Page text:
Japanese Premium Quality rice is similar to conventional U.S. medium grain rice in terms of grain length, amylose content and gelatinization temperature. But it has properties that have been traditionally desired by some people of Japanese and Korean descent. Those properties that make Japanese Premium Quality rice different from standard medium grain rice are said to be its glossiness, lack of flavor, aroma, sticky but smooth texture, and softness after cooling.
This style of rice is originally from Thailand. Much of the Jasmine-style rice sold in the U.S. is imported from Thailand. However, U.S. produced Jasmine-style rice is also available. Jasmine-style rice has long grains that when cooked are soft and cling to each other. It is considered aromatic rice because it possesses a distinctive aroma often reported to be popcorn-like.
Superior Processing Quality (Rexmont or Dixibelle Quality)
Long-grain rice that was developed to remain intact, firm and fluffy after processing into such things as canned soups and frozen dinners is said to have Rexmont or Dixiebelle quality (named after the commercial cultivars that possess this quality). This type of rice also has less solids loss and kernel splitting after processing compared to conventional U.S. long grain rice. It has a similar gelatinization temperature and slightly higher apparent amylose content compared to conventional U.S. long grain rice. But the cooked kernels are firmer and the Rapid Visco-Amylograph hot paste and setback are greater in comparison to conventional U.S. long grain rice.
This is long grain rice that after cooking is soft in texture and the kernels cling to each other. The apparent amylose content and gelatinization temperature of this type of rice is similar to that of conventional U.S. medium grain rice. Toro-Type rice is primarily used in certain ethnic (i.e. Cajun) style cooking.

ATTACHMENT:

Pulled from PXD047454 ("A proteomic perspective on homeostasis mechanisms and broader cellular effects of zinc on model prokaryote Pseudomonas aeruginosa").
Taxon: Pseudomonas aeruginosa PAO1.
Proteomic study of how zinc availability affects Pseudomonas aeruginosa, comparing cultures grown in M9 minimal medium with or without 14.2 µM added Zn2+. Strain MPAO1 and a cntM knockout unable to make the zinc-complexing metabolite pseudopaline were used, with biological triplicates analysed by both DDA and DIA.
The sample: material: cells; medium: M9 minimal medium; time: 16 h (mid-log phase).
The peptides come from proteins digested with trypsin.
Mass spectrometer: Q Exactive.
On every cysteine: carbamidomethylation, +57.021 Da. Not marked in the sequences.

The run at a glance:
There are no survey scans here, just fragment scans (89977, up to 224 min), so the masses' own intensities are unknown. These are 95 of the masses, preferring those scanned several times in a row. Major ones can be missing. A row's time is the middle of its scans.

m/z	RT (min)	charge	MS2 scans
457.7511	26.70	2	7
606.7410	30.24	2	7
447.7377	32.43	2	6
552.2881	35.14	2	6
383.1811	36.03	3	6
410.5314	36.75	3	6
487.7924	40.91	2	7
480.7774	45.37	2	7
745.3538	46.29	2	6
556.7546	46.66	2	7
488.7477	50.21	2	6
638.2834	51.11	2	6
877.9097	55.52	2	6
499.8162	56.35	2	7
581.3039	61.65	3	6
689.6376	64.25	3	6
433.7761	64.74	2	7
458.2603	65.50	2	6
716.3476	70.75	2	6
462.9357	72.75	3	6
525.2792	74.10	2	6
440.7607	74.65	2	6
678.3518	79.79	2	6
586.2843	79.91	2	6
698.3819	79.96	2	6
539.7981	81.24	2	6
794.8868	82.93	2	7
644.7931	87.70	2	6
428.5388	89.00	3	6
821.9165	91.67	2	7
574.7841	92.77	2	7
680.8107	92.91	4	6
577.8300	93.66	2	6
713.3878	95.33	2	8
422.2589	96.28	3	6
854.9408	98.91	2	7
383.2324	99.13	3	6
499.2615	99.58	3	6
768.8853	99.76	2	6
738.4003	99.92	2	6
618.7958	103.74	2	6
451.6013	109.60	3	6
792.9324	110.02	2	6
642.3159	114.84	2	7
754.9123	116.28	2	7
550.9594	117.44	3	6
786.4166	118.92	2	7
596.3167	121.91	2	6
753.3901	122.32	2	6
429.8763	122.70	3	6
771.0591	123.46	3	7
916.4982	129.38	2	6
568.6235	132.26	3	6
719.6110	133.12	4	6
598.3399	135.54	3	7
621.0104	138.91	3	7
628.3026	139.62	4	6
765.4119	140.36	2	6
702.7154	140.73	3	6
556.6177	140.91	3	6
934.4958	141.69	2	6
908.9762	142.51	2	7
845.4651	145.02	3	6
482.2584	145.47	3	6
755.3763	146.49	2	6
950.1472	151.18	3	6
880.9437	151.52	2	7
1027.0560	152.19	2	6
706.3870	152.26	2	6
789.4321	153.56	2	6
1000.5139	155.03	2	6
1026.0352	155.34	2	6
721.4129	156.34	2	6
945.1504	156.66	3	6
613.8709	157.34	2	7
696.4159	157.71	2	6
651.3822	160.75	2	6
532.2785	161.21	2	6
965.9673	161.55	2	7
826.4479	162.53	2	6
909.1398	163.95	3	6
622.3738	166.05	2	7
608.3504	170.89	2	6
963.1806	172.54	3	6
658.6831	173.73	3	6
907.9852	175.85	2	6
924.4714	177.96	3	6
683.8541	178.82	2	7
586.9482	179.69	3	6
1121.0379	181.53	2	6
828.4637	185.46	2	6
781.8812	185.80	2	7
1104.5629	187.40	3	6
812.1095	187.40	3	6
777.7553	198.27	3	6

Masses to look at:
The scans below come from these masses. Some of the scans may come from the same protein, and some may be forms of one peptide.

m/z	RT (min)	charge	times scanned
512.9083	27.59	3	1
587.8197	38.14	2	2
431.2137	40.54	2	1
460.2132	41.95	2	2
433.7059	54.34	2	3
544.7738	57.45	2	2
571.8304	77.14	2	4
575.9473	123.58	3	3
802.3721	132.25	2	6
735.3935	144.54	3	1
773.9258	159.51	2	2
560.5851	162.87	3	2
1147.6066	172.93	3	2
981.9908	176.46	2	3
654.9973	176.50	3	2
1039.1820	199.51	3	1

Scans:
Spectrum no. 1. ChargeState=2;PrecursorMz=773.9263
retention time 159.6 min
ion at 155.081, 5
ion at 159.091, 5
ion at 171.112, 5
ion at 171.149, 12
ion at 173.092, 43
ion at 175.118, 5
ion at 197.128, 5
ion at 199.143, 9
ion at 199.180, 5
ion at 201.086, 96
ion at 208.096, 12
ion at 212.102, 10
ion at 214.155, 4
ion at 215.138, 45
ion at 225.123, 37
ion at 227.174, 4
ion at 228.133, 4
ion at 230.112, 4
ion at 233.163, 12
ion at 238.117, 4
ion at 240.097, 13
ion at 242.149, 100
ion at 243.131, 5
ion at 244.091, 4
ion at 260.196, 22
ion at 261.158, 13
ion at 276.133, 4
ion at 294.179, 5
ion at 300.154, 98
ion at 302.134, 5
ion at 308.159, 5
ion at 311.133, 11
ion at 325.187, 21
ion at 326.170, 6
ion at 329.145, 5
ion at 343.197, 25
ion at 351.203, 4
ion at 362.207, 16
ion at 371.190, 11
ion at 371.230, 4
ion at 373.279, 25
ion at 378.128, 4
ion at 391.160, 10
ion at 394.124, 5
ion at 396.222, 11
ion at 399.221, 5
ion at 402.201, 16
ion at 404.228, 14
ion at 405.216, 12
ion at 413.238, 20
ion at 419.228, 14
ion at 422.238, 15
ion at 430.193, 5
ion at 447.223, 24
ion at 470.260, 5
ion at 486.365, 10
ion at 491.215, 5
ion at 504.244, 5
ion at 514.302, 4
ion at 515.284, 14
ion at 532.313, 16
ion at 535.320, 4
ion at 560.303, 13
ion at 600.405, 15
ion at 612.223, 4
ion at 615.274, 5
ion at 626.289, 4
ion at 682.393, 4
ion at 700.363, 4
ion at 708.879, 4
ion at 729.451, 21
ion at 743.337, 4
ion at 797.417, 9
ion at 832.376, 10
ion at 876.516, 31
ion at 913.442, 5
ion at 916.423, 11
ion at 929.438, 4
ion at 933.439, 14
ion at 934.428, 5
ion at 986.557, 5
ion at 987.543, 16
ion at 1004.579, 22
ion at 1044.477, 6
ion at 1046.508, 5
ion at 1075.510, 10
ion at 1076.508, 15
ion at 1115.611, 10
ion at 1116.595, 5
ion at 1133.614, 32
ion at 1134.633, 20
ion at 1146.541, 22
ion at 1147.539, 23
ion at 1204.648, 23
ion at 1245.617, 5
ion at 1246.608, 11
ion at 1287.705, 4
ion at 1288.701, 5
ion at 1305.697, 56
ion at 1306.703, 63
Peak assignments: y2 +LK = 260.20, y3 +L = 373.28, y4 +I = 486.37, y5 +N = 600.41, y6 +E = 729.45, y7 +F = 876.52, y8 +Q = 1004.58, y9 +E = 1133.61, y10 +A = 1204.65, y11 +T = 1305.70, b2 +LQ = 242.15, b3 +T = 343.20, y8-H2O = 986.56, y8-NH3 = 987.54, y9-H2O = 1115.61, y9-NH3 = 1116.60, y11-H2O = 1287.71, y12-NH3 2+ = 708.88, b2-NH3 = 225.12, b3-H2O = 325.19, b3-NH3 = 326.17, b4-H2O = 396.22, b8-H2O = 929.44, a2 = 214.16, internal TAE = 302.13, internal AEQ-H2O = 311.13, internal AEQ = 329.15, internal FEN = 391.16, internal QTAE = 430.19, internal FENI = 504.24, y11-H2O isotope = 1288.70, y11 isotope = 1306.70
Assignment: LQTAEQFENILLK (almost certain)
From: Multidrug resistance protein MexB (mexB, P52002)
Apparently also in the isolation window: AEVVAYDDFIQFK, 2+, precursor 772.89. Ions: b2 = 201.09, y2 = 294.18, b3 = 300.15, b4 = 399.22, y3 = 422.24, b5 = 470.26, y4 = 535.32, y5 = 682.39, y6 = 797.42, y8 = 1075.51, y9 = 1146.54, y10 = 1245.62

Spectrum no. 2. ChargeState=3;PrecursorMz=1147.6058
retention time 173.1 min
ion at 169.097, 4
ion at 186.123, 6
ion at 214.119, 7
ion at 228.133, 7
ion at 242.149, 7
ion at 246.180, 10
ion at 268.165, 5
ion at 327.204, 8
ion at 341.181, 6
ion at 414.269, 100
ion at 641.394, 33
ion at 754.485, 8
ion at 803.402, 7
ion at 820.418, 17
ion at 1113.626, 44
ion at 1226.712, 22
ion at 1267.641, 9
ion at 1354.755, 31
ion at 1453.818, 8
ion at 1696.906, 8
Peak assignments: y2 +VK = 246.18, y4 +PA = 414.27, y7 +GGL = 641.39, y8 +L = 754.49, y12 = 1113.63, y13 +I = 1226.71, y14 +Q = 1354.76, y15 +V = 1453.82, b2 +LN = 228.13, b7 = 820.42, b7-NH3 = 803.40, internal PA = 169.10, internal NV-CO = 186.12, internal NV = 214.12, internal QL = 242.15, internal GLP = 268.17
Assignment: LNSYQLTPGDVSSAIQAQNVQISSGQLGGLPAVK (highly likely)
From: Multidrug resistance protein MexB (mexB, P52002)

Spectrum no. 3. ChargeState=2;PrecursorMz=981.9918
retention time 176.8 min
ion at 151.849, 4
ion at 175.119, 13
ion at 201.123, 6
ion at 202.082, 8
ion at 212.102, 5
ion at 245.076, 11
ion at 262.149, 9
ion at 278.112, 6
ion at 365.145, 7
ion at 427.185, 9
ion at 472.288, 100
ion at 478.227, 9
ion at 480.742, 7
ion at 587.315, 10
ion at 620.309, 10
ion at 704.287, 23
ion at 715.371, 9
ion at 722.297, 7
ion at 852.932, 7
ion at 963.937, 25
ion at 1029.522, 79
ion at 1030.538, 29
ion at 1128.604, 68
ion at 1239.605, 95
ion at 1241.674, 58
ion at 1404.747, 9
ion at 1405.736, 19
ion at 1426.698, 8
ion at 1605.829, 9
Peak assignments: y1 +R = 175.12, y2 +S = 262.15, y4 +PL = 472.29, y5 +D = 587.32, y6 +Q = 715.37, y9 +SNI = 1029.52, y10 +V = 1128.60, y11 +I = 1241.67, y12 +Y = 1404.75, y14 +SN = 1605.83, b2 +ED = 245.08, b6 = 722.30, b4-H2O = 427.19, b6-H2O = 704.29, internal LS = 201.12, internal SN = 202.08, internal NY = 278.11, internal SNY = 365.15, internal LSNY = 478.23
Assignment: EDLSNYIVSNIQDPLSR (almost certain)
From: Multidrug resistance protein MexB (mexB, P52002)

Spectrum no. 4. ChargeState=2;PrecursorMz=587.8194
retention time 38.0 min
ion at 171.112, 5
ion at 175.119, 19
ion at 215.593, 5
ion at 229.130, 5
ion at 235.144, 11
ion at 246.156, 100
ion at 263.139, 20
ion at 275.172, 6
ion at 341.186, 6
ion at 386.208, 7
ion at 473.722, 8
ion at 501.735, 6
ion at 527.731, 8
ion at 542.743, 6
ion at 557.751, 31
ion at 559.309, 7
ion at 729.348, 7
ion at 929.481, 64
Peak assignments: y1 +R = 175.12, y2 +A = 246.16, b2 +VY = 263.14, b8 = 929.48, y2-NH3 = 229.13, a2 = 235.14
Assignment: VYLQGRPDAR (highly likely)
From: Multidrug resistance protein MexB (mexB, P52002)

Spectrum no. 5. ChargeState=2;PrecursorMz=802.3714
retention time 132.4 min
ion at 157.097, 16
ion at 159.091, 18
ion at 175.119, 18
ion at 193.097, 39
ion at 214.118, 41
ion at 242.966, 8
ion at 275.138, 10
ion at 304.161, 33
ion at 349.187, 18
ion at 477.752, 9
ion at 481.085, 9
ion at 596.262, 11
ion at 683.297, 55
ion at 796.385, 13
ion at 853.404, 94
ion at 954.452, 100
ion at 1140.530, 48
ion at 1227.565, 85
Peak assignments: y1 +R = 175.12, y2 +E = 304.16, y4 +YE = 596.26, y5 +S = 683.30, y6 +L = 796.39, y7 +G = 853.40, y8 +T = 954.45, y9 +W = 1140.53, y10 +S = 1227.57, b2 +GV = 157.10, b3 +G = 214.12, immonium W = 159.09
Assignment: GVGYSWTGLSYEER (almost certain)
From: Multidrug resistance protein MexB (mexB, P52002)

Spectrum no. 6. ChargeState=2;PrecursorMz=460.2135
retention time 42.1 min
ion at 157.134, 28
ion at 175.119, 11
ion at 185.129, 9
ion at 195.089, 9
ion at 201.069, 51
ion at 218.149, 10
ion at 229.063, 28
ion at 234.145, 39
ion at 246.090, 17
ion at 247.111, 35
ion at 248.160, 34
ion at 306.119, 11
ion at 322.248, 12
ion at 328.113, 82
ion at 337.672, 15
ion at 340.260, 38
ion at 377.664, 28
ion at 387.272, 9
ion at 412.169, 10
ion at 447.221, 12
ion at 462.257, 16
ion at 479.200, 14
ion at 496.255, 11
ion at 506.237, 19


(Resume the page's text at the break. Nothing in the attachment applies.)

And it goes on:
Waxy (glutinous, sweet or sticky)
This style of rice can be in the long, medium or short grain form, and is eaten both milled and unmilled. Milled waxy rice appears opaque, as opposed to nonwaxy rice, which is translucent. Waxy rice has very little amylose and cooked milled waxy rice is very soft and sticky. When the bran is left on, waxy rice is slightly chewy and flavorful. Flour made from waxy rice is also used in products such as candy, salad dressings, baked crackers, and snack foods. It is an important ceremonial rice used in areas of Asia.
Wild rice is not rice nor is it wild. It is a grass, which is native to North America. It used to be just a natural grass found in shallow lakes and waterways, but it is now grown commercially in the U.S. Its nutty, chewy texture and dark brown to black color provide its appeal.
Rough rice that has been exposed to some combination of soaking in water and exposure to steam, dried, and then milled, is said to have been parboiled or converted. This process results in the natural vitamins and minerals being transferred from the rice bran layer into the starchy endosperm. Parboiling is thought to have originated in India and Pakistan more than 2,000 years ago. It came into use in the U.S. during World War II because it fit the military's need for nutritious food that had a long shelf life. Long grain is the type of rice that is generally parboiled for consumption as table rice. Medium grain rice is also parboiled and ground into flour for use as an ingredient in food products.
Quick cooking and Pre-cooked Rice
Quick cooking brown or white rice has been pre-cooked to reduce its cooking time; its starch may either be partially gelatinized (cooked) or not at all. The process sometimes entails cooking in water or steam and then drying.
White rice that has been ground into a flour or meal is used in many different types of food products around the world. A few examples follow. The relatively bland flavor of rice makes it well suited for use in products with mild flavors. It has advantages over other grains in that it will not obscure what natural flavors are present and less added flavor is needed. Waxy rice is often used to make baked crackers, which are light and crispy. When a firmer less delicate baked cracker is desired medium grain rice is often used. Fried snack foods made using a blend of waxy rice flour and other grains will tend to be crisper and take up less fat than if made without the rice flour. Rice flour made into a cereal is ideal as an initial food for babies because it is hypoallergenic. Being hypoallergenic, plus having the ability to prevent and correct dehydration has resulted in beverage mixes being developed which are rice-based and used in the treatment of diarrheal diseases such as cholera and AIDS.